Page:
Sunday, October 11, 2009

Beauty for ashes

Weeks ago as I was working my way through a seemingly endless dirt pile moving project, a phrase whose source I was at the time unsure of kept meandering through my dusty mind: "Beauty for ashes." Okay...? That means what, exactly?

The more I reflected on the idea, the more its power was revealed to me. "Beauty for ashes" is essentially at the heart of the life of a disciple of Christ. Turns out the words come from a prophecy given by Isaiah about the Savior's mortal mission.

My basic understanding of the idea can be summarized as follows: How we chose to respond to the hurt, the evil, the unkindness, or even the brutality of others is at the heart of our discipleship. Do we return beauty for ashes? This, I know, is hard doctrine. It's not coincidence that we are told by the Savior that in order to be perfect, we must first "love [our] enemies, bless them that curse you, do good to them that hate you, and pray for them which despitefully use you, and persecute you" (Matt. 5:44) Hard doctrine indeed. As I examine my day-to-day interactions, there are seemingly endless opportunities to offer "beauty for ashes" in my personal, family, work, and church life. Maybe I should just say everywhere, all the time.

Several years ago Elder Hafen wrote eloquently about this very idea. I hope all those I love will take a few minutes when they have the time to do so and savor his always-timely counsel. You'll be better for it.

More immediately, here is an excerpt from a talk I've referred to previously, Terry Warner's "Honest, Simple, Solid, True."

For me, it is the perfect summation of what it means to give "beauty for ashes," and most importantly, it hints at the limitless healing power that can come from such a Christ-like offering.

"I received a while ago a letter from a woman whose father had been emotionally neglectful and whose husband turned out to be much the same way. When she tried to talk about why he was distant, he said it was because she was always angry. This angered her more, and she told him she was only angry because of his lack of love, which made him more inclined to withdraw. They had got themselves encircled in the bands of death and the chains of hell. She went to the mountains alone, intent upon reading one of the contemporary self-help books.

She wrote later:
As the writer began describing the intense need we each have for love, I began to feel more and more deprived until I felt such a huge longing that I could barely breathe. I decided to write all of this down for my husband to read, and enumerate the many times I had felt emotionally deprived. I began to write furiously, to pour it all out onto the paper. The longer I wrote, the more I began to have a feeling come over me that what I was writing was false. The feeling continued growing until I could no longer squelch it, and I knew intuitively that the feeling was coming from God, that He was telling me that what I was writing was false. "How could it be false?" I asked angrily. "I lived it. I know it was there because I saw and felt it. How could it be false?" But the feeling became so powerful and overwhelming that I could no longer deny it or fight against it. So I tore up the pages I had written, threw myself down on my knees, and began to pray, saying, "If it is false, show me how it could be false." And then a voice spoke to my mind and said, "If you had come unto Me, it all would have been different."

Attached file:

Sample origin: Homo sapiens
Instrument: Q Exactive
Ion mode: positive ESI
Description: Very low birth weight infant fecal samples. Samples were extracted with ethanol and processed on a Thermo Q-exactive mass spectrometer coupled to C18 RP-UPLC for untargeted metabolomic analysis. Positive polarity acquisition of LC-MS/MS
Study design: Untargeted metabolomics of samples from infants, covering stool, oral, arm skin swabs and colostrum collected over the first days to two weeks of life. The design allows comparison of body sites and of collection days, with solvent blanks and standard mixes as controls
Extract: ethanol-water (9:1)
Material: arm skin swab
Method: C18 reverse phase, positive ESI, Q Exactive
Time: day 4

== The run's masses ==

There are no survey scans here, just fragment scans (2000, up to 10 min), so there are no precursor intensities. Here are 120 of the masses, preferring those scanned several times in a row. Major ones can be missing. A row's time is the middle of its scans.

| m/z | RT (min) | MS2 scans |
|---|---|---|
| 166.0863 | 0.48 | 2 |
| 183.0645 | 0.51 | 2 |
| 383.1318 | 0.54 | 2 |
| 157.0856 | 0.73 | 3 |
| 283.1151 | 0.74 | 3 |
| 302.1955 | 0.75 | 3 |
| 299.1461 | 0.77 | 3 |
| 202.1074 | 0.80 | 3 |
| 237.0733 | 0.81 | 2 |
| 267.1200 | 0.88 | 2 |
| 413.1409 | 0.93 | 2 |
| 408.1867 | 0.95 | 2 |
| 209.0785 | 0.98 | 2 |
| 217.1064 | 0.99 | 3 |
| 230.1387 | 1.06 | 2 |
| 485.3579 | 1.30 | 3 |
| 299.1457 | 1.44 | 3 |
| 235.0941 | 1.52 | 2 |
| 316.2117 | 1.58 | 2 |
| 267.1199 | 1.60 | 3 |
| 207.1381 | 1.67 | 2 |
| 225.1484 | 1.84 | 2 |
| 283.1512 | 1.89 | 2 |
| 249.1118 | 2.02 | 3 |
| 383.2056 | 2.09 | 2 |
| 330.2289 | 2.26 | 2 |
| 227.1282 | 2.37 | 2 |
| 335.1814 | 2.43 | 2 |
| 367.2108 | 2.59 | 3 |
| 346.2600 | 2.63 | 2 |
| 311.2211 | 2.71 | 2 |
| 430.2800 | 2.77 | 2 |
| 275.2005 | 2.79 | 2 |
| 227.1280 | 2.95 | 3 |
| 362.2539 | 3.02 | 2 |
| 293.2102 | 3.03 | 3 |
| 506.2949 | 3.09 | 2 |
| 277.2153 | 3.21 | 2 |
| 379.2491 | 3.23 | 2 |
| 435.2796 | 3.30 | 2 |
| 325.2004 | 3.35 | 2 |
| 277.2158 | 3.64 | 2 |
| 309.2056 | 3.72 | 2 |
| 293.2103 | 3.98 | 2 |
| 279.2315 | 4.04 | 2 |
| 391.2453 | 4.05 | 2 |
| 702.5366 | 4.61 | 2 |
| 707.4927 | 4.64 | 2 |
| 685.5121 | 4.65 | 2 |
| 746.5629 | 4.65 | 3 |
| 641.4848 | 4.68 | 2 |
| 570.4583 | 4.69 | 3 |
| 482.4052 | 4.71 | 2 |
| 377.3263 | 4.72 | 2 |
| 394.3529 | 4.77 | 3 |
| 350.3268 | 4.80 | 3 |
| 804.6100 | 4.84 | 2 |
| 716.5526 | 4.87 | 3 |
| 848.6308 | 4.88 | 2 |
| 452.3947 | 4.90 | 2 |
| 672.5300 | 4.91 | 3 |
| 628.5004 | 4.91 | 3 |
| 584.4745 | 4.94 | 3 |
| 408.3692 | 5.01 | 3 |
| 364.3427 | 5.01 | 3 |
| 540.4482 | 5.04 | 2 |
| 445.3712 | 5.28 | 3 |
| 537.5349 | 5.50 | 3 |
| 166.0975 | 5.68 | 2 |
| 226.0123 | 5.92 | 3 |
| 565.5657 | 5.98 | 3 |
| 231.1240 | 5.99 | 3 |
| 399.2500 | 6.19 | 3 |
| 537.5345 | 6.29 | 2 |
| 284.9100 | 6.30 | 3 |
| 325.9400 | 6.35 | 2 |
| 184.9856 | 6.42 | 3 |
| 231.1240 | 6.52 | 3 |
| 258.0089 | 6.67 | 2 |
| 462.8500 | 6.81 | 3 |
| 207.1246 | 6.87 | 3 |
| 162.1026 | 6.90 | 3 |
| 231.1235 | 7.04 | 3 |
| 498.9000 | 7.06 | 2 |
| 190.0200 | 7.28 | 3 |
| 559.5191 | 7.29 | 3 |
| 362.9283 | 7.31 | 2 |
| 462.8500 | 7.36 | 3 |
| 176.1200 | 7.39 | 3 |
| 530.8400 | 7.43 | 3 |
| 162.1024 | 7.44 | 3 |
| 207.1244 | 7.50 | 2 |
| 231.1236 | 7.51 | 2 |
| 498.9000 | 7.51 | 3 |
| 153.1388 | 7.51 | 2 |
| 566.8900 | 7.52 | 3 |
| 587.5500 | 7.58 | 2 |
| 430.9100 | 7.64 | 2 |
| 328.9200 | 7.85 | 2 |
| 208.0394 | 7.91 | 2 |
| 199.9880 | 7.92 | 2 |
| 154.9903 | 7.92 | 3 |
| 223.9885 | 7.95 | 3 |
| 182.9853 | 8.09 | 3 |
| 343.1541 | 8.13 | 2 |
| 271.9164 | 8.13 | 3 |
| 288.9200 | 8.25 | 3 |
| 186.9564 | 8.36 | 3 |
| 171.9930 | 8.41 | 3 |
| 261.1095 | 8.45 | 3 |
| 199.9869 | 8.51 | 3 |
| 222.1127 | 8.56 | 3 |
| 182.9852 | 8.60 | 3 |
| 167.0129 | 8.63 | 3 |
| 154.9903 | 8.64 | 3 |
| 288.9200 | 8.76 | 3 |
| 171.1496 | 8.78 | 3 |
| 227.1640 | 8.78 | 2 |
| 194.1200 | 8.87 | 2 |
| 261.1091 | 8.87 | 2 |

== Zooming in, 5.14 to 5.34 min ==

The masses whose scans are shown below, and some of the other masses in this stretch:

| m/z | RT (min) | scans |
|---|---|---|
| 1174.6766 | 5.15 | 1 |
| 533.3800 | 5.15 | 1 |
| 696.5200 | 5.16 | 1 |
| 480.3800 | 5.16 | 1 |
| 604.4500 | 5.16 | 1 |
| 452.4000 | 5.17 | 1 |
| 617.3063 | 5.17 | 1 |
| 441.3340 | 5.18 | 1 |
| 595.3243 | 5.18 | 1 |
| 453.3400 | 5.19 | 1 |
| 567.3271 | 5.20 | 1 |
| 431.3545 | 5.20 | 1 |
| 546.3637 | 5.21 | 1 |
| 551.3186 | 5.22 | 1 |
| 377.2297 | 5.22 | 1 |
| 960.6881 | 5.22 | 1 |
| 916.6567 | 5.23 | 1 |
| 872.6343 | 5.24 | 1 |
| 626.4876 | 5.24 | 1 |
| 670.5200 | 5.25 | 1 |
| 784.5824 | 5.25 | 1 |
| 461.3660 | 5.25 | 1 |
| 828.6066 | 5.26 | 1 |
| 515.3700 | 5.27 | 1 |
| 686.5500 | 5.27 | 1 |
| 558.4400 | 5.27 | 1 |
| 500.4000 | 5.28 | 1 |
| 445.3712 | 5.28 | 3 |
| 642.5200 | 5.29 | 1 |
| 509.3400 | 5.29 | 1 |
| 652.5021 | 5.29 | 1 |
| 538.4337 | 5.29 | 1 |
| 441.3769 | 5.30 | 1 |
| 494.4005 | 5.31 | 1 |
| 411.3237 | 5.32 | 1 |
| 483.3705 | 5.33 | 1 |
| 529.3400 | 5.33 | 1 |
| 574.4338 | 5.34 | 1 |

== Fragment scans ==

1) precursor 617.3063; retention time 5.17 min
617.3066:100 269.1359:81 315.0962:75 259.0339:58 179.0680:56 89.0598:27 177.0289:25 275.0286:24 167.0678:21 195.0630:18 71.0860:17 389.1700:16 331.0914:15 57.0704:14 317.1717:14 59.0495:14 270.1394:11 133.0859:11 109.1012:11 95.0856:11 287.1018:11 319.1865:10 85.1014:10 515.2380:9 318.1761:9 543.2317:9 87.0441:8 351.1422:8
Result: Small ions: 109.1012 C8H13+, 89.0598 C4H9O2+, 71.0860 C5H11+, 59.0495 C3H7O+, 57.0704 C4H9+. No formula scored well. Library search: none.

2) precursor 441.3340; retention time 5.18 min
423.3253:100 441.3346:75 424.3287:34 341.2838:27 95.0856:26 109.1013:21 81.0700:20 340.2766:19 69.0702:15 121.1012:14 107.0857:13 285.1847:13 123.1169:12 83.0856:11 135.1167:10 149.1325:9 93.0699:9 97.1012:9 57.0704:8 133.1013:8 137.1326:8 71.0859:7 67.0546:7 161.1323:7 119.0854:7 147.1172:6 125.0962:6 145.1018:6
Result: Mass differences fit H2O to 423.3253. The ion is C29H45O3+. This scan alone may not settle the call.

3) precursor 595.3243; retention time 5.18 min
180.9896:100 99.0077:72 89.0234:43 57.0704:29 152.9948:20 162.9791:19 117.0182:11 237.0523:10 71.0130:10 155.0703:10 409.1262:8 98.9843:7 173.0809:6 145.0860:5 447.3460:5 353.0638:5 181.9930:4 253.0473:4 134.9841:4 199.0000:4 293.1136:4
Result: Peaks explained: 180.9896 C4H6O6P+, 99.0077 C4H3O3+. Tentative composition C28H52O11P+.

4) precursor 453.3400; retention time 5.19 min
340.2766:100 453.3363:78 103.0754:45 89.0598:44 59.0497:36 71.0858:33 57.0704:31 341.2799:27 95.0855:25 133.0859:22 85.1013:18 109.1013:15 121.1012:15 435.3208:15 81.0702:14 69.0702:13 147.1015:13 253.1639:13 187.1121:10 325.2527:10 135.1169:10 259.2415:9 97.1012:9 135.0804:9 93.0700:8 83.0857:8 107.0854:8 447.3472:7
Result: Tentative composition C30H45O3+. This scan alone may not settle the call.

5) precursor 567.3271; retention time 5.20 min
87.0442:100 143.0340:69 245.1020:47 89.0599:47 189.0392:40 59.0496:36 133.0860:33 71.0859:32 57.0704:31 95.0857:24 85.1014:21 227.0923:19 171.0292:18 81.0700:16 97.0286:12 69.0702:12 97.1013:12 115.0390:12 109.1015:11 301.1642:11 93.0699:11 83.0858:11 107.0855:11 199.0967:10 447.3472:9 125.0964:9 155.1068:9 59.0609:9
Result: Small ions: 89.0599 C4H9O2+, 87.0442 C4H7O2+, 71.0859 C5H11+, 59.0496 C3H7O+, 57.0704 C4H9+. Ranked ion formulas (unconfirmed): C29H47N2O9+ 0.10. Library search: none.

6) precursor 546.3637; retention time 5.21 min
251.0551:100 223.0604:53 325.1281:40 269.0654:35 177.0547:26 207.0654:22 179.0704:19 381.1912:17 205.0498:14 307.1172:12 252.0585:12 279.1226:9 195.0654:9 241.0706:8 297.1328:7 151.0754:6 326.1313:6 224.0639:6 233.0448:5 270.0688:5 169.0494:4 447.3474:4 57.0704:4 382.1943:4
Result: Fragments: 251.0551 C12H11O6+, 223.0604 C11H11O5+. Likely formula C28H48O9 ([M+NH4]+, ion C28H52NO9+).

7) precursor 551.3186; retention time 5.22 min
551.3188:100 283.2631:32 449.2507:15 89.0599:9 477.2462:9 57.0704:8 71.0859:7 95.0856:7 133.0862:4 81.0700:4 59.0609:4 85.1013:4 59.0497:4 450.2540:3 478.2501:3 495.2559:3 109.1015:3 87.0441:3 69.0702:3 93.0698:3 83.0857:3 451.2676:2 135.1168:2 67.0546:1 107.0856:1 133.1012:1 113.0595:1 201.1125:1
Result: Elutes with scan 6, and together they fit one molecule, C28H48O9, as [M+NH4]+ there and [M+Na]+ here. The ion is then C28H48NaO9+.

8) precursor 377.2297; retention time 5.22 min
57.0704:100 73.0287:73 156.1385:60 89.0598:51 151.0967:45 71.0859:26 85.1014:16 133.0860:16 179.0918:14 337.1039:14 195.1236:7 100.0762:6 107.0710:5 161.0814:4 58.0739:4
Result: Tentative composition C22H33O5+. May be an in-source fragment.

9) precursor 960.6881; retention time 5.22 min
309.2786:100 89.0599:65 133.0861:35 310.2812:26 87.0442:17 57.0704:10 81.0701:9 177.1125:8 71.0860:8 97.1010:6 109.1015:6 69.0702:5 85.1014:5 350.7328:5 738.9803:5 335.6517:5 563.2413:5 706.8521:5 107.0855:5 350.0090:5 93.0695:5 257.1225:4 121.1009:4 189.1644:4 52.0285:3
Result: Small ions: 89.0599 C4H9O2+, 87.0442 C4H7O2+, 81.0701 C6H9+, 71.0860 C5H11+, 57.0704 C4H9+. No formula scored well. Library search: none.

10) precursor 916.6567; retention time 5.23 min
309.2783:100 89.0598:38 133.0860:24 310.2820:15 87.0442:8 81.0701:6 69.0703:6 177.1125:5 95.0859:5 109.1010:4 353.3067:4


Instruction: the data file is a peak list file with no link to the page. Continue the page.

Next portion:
I was astounded. I went to church. I read the scriptures often, I prayed pretty regularly, I tried to obey the commandments. "What do you mean, 'Come unto You?'" I wondered. And then into my mind flashed pictures of me wanting to do things my own way, of holding grudges, of
forgiving, of not loving as God had loved us. I had wanted my husband to "pay" for my emotional suffering. I had not let go of the past and had not loved God with all my heart. I loved my own willful self more.

I was aghast. I suddenly realized that I was responsible for my own suffering, for if I had really come unto Him, as I outwardly thought I had done, it all would have been different. As that horrible truth settled over me, I realized why the pages I had written of my suffering had been false. I had allowed it to happen by not truly coming unto God. That day I repented of not loving God, of not loving my husband, of blaming, of finding fault, of thinking that others were responsible for my misery.

I returned home but did not mention to my husband anything of what had transpired. But I gave up blaming, knowing that I was in large part responsible for the state of our relationship. And I tried to come unto God with full purpose of heart. I prayed more earnestly and listened to His Spirit. I read my scriptures and tried to come to know Him better. Two months passed, and one morning my husband awoke and turned to me in bed and said, "You know, we find fault too much with each other. I am never going to find fault with my wife again." I was flabbergasted, for he had never admitted he had done anything wrong in our relationship. He did stop finding fault, and he began to compliment me and show sweet kindness. It was as if an icy glass wall between us had melted away. Almost overnight our relationship became warm and sweet. Three years have passed, and still it continues warmer and happier. We care deeply about one another and share ideas and thoughts and feelings, something we had not done for the first 16 years of marriage.


  1. I'll definitely be reading those talks. What great stuff Scott. I loved it, so much to learn from. That woman's story was so powerful. Thanks.

  2. I treasure these talks. Although I have read them before, I am so grateful for your thoughtful and perfectly-timed thoughts.